Texas came within “seconds or minutes” of a major power outage that risked badly damaging the network and leaving areas without heating and electricity for months, says the head of the state’s power grid operator.
Bill Magness, president and CEO of the Electric Reliability Council of Texas, said officials narrowly avoided a catastrophic failure that could have turned temporary blackouts into outages lasting into the spring.
“It needed to be addressed immediately,” said Magness. “It was seconds and minutes [from possible failure] given the amount of generation that was coming off the system.”
As coal, wind and gas-generated energy supplies dwindled in the freezing weather and demand surged from customers trying to keep warm, the grid was forced to implement blackouts to protect the network.
“What happens in that next minute might be that three more units come offline, and then you’re sunk,” Magness told The Texas Tribune.
Without immediate action, it was feared that the network could implode with substations catching fire and power lines collapsing—physical damage that could have taken an “indeterminately long” time to fix.
Magness said blackouts “could have occurred for months” had his team not stepped in to limit supply to homes and businesses and protect the grid.
Millions of Texans were left without power earlier in the week after a huge storm swept the southern U.S. More than 200,000 energy customers in the state are still enduring outages.
About 13 million Texans have also faced some disruption to their water supply, with residents urged to boil tap water after the outages hit treatment facilities.
The management of the state’s power supplies and the political response to the crisis are now coming under criticism.
Texas typically has a generating capacity of around 67,000 megawatts during the winter—when demand is ordinarily lower and power plants go offline for maintenance—and roughly 86,000 megawatts in the summer, when scorching days necessitate the use of air conditioners. That cycle is based on ERCOT’s detailed estimation of the state’s energy needs.
Daniel Cohan, an associate professor of civil and environmental engineering at Rice University in Houston, described ERCOT’s predictions for winter demand as broadly accurate. In a Twitter thread, he wrote that the agency’s forecast was likely to be only around 10 percent below actual demand during the surge.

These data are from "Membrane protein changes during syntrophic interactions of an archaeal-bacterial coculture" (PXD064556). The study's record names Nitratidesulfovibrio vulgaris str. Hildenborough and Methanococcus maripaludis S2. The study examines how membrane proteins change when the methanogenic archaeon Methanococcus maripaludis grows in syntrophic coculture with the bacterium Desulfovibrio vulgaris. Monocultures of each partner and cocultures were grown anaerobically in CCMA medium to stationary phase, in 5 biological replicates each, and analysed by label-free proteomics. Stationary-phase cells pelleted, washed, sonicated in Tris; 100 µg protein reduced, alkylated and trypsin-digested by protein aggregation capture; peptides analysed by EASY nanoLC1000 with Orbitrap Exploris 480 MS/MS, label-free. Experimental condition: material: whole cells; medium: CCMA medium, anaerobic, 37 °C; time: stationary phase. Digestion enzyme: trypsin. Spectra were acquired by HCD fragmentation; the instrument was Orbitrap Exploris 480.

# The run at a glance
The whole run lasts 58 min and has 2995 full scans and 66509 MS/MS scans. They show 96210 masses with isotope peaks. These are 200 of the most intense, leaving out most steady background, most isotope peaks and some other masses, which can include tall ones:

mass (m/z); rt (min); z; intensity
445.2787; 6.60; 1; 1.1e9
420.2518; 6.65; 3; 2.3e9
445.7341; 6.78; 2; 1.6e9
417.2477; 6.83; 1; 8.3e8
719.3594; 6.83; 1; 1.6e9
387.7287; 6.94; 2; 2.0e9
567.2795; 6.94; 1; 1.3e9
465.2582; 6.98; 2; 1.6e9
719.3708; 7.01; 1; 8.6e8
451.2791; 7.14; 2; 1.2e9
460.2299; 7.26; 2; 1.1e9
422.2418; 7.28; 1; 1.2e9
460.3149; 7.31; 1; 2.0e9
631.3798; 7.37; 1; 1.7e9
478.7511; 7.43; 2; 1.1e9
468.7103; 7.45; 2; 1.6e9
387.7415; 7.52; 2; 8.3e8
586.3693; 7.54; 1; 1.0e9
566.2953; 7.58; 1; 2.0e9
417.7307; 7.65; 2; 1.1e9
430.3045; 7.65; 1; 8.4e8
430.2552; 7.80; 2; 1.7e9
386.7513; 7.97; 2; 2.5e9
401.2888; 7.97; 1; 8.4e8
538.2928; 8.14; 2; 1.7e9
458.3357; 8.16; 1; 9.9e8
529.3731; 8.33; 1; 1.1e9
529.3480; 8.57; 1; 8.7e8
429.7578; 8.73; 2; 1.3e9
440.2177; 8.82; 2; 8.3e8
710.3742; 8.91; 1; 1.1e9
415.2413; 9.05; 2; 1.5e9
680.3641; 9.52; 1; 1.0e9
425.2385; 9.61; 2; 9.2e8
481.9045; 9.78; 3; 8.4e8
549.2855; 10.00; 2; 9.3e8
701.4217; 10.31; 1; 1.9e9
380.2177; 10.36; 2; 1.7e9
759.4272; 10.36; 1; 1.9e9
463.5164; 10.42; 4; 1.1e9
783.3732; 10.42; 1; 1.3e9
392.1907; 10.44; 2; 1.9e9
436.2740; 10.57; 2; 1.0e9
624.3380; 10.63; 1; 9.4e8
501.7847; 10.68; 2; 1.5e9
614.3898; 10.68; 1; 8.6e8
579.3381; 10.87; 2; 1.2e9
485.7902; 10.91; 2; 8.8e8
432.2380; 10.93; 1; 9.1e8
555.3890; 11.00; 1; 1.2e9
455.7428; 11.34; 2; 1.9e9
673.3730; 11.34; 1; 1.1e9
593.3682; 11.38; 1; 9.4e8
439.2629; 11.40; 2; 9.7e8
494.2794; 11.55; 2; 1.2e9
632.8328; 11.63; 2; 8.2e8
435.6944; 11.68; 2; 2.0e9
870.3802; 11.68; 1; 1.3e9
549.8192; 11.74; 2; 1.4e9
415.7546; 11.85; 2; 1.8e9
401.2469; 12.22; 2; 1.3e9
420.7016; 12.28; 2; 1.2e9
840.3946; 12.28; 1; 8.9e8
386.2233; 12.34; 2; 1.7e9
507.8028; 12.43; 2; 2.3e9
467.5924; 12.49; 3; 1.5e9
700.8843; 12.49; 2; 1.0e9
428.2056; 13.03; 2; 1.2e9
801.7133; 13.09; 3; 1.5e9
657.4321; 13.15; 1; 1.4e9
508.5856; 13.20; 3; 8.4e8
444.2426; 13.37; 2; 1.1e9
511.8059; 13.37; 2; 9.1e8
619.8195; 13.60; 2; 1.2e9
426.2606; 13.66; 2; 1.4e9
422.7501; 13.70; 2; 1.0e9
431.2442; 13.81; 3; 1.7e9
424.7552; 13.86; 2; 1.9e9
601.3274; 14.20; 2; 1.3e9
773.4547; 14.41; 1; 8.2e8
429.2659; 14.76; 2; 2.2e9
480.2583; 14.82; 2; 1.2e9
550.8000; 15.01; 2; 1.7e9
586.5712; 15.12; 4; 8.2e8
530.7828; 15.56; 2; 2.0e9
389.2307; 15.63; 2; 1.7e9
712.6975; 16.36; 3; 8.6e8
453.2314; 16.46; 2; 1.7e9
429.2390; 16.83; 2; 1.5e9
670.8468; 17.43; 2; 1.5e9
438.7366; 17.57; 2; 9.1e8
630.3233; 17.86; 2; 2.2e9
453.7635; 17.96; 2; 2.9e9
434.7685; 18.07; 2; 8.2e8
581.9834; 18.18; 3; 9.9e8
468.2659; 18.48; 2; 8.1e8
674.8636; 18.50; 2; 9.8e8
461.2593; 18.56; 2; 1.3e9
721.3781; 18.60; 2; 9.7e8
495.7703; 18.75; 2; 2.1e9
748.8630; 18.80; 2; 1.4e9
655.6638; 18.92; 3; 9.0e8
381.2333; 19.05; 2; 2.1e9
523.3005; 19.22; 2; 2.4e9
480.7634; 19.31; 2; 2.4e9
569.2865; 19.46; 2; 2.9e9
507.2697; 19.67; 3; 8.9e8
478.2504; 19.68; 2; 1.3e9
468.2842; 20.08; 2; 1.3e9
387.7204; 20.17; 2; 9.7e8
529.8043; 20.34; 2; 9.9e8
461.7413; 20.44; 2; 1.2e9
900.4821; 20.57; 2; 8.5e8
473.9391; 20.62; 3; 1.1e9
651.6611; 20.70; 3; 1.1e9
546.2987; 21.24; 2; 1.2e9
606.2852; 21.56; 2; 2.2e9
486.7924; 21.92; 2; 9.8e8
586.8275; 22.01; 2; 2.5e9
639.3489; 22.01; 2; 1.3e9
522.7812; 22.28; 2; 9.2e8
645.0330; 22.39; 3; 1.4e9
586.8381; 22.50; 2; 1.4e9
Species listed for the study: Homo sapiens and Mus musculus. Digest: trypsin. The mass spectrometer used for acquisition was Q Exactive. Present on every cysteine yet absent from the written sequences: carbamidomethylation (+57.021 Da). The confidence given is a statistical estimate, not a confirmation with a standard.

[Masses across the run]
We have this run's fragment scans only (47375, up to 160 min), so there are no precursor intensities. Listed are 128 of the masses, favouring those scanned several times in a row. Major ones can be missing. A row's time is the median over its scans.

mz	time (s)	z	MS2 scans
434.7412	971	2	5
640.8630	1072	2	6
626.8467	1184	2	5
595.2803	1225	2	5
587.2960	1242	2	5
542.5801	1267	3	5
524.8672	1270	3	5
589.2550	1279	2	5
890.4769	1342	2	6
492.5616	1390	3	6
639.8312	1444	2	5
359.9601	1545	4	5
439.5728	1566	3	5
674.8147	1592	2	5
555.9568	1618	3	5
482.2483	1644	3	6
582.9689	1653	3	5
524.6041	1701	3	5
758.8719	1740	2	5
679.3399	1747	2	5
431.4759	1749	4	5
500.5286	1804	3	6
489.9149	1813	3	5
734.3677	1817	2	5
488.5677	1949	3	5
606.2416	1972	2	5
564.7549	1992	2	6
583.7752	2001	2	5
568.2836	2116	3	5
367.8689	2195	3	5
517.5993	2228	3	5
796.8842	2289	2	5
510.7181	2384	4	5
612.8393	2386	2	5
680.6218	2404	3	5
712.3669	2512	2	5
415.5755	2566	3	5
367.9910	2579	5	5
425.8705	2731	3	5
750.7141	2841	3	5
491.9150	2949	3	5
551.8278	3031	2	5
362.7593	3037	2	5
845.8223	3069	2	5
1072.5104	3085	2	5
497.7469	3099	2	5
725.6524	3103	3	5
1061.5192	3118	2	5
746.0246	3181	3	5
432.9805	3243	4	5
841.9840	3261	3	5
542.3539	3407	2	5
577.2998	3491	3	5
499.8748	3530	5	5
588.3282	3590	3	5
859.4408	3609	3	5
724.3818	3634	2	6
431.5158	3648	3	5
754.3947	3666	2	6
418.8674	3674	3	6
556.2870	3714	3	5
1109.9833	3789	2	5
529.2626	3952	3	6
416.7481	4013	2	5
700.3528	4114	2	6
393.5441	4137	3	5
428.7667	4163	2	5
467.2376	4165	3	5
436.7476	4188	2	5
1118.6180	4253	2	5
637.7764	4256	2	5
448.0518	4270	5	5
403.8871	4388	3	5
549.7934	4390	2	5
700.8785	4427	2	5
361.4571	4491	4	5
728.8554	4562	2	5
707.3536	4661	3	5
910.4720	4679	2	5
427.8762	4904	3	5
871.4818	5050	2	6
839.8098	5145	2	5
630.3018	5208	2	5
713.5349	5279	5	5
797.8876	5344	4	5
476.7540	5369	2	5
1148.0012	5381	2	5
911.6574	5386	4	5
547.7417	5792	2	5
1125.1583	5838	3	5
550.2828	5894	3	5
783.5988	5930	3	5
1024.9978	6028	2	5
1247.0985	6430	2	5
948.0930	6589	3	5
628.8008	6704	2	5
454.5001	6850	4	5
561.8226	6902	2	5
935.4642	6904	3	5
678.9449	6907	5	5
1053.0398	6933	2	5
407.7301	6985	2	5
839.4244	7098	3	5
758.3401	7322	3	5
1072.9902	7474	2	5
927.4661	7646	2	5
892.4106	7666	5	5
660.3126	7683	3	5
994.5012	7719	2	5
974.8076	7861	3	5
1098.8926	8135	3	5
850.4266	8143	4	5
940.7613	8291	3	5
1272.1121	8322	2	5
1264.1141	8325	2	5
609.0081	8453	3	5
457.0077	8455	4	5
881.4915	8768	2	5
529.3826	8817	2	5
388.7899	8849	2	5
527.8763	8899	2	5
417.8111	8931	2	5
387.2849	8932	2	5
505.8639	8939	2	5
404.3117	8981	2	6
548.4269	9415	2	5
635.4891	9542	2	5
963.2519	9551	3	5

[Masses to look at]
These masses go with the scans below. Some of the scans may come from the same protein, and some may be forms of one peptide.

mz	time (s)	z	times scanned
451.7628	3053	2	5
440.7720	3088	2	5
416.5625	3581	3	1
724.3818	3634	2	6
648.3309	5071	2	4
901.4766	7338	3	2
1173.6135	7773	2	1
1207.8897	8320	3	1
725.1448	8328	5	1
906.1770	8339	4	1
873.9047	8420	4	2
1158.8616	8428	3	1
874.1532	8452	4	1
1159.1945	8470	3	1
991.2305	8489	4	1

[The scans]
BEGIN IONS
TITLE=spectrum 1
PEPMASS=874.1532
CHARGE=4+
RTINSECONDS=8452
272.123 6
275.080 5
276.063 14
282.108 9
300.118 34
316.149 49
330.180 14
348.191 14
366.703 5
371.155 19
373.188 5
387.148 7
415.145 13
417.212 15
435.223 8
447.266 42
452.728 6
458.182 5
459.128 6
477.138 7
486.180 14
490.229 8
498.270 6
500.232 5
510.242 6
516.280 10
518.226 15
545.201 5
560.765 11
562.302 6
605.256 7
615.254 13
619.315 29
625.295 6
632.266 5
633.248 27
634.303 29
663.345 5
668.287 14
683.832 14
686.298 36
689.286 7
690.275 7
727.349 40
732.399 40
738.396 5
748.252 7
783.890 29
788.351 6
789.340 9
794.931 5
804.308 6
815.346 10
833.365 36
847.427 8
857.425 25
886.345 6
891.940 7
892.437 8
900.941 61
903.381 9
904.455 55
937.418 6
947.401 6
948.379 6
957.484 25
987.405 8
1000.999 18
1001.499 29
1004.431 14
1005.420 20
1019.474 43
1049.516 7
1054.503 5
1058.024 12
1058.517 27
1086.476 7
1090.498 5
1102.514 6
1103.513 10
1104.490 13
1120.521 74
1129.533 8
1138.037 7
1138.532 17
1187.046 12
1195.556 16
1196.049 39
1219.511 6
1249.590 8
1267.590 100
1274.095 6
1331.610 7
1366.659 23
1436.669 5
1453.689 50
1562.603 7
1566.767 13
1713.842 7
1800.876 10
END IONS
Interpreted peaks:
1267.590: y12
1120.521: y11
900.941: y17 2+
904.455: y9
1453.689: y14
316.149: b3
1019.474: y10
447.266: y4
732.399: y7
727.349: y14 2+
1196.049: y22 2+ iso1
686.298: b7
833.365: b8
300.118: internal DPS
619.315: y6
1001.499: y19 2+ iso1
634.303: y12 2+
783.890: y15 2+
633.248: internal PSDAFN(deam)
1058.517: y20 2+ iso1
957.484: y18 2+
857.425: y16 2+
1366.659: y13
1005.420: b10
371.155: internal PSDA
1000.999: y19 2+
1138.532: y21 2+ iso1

“ERCOT didn’t do too badly predicting peak demand,” he wrote. “We don’t know what actual peak would have been without these rolling blackouts, but perhaps in the low 70s GW [a gigawatt is equal to 1,000 megawatts]. So maybe a 10%, 7 GW underestimate.
“ERCOT also got things about right predicting scheduled maintenance, as plants tune up for summer peak.”
Cohan added, however: “Why those were allowed to continue, given forecasts of an Arctic blast over a week ahead, deserves investigation.
“Where ERCOT totally missed the situation was in forecasting outages. Actual outages of ‘firm’ resources—mostly gas, plus a bit of coal and 1 of 4 nuclear reactors that went down—topped 30 GW, more than double its worst case scenario.”
The professor also criticized politicians who were “misleading” the public by claiming renewables were the leading cause of the blackouts.
“Every one of our sources of power supply underperformed. Every one of them is vulnerable to extreme weather and climate events in different ways. None of them were adequately weatherized or prepared for a full realm of weather and conditions,” he wrote.
The infographic below, provided by Statista, breaks down the state’s energy sector by fuel type.
Originally published at https://www.newsweek.com/texas-power-grid-ercot-outage-storm-bill-magness-1570466 on .